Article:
A Beginners Guide: Hydroponic Nutrients

A Beginners Guide: Hydroponic Nutrients

Nutrient management is the crux of a healthy hydroponic system. (Read the article: )

For even more information about Hydroponic Nutrients, enroll in our Upstart University program and check out our Hydroponics Nutrients & Fertilizers course at

Great nutrient management occurs when growers are:

1) Aware of all necessary plant nutrients and where they come from
2) Supplying adequate nutrients in correct ratios to plants
3) Monitoring and measuring how much of each plant nutrient is available in their system at any given time
4) Making economic and work-flow conscious decisions about how to source and supply nutrients.

Most plants (and all of the crop plants that you’re likely to grow) rely on 16 nutrients to grow and reproduce. Of these, three are available through water uptake and gas exchange (the air): Carbon through CO2, hydrogen, and oxygen.

The remaining thirteen nutrients are the mineral nutrients delivered to plants through nutrient solutions (dissolved fertilizer).

The overall nutrient level in a solution is measured in EC, or electrical conductivity.The units used to measure EC are ppm or mS/cm, although ppm is used more commonly for measuring total dissolved solids. That’s a different measurement for a different blog post. Hydroponics really need to understand the second unit, mS/cm. This is often just expressed as the “EC level”. (For example, “The EC of the solution is 1.8,” with no unit.)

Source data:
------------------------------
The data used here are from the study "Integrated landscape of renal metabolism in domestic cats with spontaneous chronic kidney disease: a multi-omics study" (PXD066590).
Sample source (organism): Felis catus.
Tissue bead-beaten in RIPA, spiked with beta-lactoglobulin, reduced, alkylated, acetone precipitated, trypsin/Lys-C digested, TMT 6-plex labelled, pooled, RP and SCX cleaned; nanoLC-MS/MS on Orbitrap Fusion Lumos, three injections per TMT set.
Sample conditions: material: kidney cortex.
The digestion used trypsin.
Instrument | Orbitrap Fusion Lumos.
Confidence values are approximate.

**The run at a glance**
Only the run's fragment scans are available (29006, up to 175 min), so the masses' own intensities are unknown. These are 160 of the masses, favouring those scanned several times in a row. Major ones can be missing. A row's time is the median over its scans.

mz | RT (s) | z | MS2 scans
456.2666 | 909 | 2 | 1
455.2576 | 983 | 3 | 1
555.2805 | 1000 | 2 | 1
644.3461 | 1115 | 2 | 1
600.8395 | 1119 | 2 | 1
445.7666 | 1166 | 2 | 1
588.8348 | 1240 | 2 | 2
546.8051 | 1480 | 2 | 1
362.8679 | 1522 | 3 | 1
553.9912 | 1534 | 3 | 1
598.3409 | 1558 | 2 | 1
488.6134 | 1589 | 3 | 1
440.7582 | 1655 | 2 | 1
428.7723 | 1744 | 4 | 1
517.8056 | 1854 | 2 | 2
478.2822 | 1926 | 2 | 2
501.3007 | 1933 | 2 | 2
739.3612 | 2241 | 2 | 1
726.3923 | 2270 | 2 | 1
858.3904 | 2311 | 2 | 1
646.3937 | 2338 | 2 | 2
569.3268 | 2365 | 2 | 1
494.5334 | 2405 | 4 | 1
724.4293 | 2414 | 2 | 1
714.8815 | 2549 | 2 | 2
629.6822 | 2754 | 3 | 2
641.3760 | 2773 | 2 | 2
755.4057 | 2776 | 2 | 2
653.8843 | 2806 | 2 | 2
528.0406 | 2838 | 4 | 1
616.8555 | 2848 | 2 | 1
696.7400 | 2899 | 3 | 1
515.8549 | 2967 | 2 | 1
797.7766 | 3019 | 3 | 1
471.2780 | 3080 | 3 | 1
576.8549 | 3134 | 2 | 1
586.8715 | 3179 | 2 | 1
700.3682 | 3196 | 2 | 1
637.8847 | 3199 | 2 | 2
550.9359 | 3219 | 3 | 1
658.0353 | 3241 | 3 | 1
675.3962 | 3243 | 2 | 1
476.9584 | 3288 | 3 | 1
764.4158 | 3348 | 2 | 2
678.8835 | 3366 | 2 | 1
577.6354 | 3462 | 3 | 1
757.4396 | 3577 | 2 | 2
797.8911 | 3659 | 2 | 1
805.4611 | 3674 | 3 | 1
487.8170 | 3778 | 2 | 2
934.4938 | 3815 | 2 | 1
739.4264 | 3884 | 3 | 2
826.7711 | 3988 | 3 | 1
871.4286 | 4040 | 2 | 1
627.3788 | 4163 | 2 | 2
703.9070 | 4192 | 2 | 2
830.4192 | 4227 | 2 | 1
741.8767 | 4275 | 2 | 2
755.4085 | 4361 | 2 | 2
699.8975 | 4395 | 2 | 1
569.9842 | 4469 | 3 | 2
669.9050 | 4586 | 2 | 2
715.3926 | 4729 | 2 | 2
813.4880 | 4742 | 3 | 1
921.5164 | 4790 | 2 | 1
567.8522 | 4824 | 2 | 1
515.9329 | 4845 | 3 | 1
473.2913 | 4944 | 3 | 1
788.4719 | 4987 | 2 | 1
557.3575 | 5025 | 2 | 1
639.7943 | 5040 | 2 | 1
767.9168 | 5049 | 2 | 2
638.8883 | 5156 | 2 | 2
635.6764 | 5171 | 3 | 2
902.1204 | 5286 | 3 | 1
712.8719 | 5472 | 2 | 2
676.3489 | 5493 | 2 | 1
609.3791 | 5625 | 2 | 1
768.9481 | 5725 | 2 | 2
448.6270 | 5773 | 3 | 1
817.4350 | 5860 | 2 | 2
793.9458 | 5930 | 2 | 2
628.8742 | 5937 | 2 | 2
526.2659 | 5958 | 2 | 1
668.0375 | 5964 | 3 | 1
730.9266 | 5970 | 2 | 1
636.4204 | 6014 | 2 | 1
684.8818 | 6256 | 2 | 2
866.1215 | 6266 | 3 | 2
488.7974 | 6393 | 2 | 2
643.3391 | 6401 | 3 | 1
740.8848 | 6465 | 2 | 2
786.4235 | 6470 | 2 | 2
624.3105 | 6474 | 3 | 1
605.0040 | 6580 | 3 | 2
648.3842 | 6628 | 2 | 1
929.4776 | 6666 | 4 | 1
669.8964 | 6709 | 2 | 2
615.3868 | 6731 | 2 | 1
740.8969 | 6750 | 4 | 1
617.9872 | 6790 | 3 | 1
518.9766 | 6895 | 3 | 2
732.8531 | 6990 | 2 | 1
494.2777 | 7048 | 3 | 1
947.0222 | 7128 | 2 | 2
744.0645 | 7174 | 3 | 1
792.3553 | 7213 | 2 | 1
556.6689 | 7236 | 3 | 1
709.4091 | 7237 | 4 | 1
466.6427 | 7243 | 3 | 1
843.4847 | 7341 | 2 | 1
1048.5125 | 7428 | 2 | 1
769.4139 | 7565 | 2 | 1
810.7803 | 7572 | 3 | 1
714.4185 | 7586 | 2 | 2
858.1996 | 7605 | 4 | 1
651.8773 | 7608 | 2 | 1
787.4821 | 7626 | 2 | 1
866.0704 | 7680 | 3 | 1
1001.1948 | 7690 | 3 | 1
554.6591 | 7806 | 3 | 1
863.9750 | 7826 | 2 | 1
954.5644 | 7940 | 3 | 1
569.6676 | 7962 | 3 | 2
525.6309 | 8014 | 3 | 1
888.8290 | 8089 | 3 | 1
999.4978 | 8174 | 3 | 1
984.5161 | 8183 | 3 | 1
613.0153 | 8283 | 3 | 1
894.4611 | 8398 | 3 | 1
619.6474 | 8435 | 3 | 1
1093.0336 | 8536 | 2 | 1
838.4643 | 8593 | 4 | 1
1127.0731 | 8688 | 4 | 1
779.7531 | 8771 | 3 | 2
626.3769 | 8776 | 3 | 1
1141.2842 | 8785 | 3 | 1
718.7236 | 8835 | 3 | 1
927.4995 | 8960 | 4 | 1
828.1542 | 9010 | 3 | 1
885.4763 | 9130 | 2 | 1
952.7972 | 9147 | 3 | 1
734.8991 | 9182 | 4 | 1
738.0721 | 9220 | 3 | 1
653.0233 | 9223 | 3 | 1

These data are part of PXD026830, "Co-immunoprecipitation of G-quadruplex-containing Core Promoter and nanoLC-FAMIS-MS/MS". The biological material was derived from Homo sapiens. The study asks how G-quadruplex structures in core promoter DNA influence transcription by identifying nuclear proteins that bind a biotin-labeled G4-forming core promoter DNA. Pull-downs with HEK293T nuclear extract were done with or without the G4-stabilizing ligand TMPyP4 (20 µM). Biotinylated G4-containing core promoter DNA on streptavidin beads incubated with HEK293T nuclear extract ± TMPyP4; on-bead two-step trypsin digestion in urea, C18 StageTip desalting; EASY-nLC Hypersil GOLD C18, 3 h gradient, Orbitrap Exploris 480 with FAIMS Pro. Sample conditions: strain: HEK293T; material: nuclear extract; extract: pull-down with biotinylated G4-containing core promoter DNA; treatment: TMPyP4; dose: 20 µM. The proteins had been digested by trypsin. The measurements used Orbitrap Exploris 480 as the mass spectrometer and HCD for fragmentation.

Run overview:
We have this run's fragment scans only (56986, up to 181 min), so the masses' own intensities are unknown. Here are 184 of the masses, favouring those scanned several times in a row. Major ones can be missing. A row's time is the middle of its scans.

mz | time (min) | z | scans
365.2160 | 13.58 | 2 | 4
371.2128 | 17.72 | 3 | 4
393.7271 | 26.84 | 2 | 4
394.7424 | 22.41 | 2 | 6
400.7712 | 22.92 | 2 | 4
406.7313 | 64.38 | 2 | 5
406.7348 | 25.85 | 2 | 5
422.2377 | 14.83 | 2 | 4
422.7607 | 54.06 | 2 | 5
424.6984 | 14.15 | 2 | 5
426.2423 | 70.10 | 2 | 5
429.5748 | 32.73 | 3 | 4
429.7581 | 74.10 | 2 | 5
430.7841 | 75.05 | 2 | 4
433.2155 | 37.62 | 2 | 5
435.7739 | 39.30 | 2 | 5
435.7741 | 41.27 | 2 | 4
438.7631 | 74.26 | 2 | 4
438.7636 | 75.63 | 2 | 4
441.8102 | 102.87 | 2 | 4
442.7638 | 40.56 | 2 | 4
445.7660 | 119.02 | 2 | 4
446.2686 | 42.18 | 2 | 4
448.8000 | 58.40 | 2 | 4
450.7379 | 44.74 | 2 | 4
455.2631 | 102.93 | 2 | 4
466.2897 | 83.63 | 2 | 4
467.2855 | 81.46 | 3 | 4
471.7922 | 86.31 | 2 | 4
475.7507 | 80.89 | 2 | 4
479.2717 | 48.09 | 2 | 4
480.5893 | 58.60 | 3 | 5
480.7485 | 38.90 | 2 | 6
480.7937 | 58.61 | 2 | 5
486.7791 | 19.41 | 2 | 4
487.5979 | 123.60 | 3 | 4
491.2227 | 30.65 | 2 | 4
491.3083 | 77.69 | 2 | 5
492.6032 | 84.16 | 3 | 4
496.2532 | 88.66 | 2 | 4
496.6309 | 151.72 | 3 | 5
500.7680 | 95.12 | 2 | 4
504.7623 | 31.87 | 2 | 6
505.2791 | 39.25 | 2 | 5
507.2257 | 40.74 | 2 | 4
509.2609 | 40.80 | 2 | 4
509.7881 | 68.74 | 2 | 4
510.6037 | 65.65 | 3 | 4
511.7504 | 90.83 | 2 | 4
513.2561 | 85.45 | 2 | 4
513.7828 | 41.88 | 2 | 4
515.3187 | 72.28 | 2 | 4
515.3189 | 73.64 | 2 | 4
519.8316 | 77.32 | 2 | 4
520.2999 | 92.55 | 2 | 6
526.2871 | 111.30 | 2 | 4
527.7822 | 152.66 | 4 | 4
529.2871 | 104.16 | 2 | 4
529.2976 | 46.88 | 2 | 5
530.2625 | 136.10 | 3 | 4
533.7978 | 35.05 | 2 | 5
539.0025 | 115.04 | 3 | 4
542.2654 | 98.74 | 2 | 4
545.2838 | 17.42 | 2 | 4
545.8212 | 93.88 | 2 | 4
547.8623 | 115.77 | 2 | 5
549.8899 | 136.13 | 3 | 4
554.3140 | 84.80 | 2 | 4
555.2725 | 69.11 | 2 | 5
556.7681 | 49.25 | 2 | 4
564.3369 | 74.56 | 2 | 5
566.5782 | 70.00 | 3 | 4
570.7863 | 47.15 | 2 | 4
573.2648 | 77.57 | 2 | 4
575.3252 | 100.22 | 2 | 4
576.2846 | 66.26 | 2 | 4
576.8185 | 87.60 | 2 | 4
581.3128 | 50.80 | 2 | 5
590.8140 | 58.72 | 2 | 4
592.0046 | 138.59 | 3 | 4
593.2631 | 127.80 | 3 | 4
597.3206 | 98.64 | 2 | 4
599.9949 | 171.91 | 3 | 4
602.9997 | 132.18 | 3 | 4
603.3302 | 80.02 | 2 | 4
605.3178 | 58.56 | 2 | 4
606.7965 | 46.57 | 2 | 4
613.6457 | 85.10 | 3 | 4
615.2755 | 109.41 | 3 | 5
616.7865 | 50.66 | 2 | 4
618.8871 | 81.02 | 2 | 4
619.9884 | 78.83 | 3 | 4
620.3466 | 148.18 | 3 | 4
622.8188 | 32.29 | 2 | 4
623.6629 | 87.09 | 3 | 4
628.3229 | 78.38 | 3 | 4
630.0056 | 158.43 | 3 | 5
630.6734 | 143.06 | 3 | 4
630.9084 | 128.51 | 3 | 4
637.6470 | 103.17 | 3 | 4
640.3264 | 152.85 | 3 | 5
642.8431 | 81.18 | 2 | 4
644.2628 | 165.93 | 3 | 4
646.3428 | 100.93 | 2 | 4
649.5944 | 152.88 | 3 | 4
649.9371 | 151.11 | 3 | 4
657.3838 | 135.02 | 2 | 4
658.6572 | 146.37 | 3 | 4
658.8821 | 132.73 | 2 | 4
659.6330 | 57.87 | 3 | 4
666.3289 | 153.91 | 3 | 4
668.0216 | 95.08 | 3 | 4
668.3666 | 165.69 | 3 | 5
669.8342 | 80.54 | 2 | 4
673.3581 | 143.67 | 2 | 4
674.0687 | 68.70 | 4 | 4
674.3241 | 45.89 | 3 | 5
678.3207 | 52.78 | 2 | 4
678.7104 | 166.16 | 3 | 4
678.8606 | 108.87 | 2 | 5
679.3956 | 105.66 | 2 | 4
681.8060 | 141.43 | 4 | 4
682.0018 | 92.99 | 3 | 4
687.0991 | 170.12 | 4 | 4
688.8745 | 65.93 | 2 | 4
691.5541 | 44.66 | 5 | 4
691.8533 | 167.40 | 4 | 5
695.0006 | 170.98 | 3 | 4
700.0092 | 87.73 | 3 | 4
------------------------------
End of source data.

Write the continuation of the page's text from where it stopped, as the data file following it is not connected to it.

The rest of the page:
Ideal mS/cm is typically between 1.2 and 3.3. There’s a broad range of acceptable EC levels, and each crop has an ideal range.

Supplying the correct ratio of nutrients in adequate levels is only half of the nutrient management picture; the other task for farm managers is to keep those nutrients available to plants, and the main factor influencing that availability is pH.

Nutrients are soluble at different pH values. Check out an absorption chart (there’s one in the article version of this video) to learn more.

Adjusting pH to your ideal range can be done with pH Down or pH Up, which are acids or bases (respectively). Never add both at once!

There are two main forms of fertilizer: dry and liquid.

Dry fertilizer is mostly used in commercial settings because there’s a lot less to ship (you’re not shipping water), making it more cost effective. You can also tailor dry fertilizer better to your needs, because it comes in separate parts.

Liquid fertilizer is simple to use and great for home and hobby systems. It’s easier to manage since you can just add a certain amount of one liquid to your system water, but it’s more expensive to ship. (Most people on a small scale only buy a little at a time though, so shipping is less important.)

The best way to mix a solution is to follow the manufacturer’s instructions.

If you’re not using an auto-doser, you’ll still mix it the same way, but you’ll add it to your system bit by bit in equal ratios and test it until it’s at the right level. You’ll get better and better at this over time.

There are a multitude of handheld measuring devices and testers. Our favorite suppliers are Blue Lab, Hanna Instruments, and AutoGrow. We’ve used each of these and are currently using AutoGrow’s NutriTest, a handheld meter which measures both EC and pH with the same device. There are a variety of options out there.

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Timestamps/What’s Covered:

00:24 The 16 Plant Nutrients
04:27 Electrical Conductivity
06:39 pH
09:22 Fertilizer
12:00 Nutrient Solubility
14:00 Mixing Solutions
17:13 Measurement Devices
18:10 Review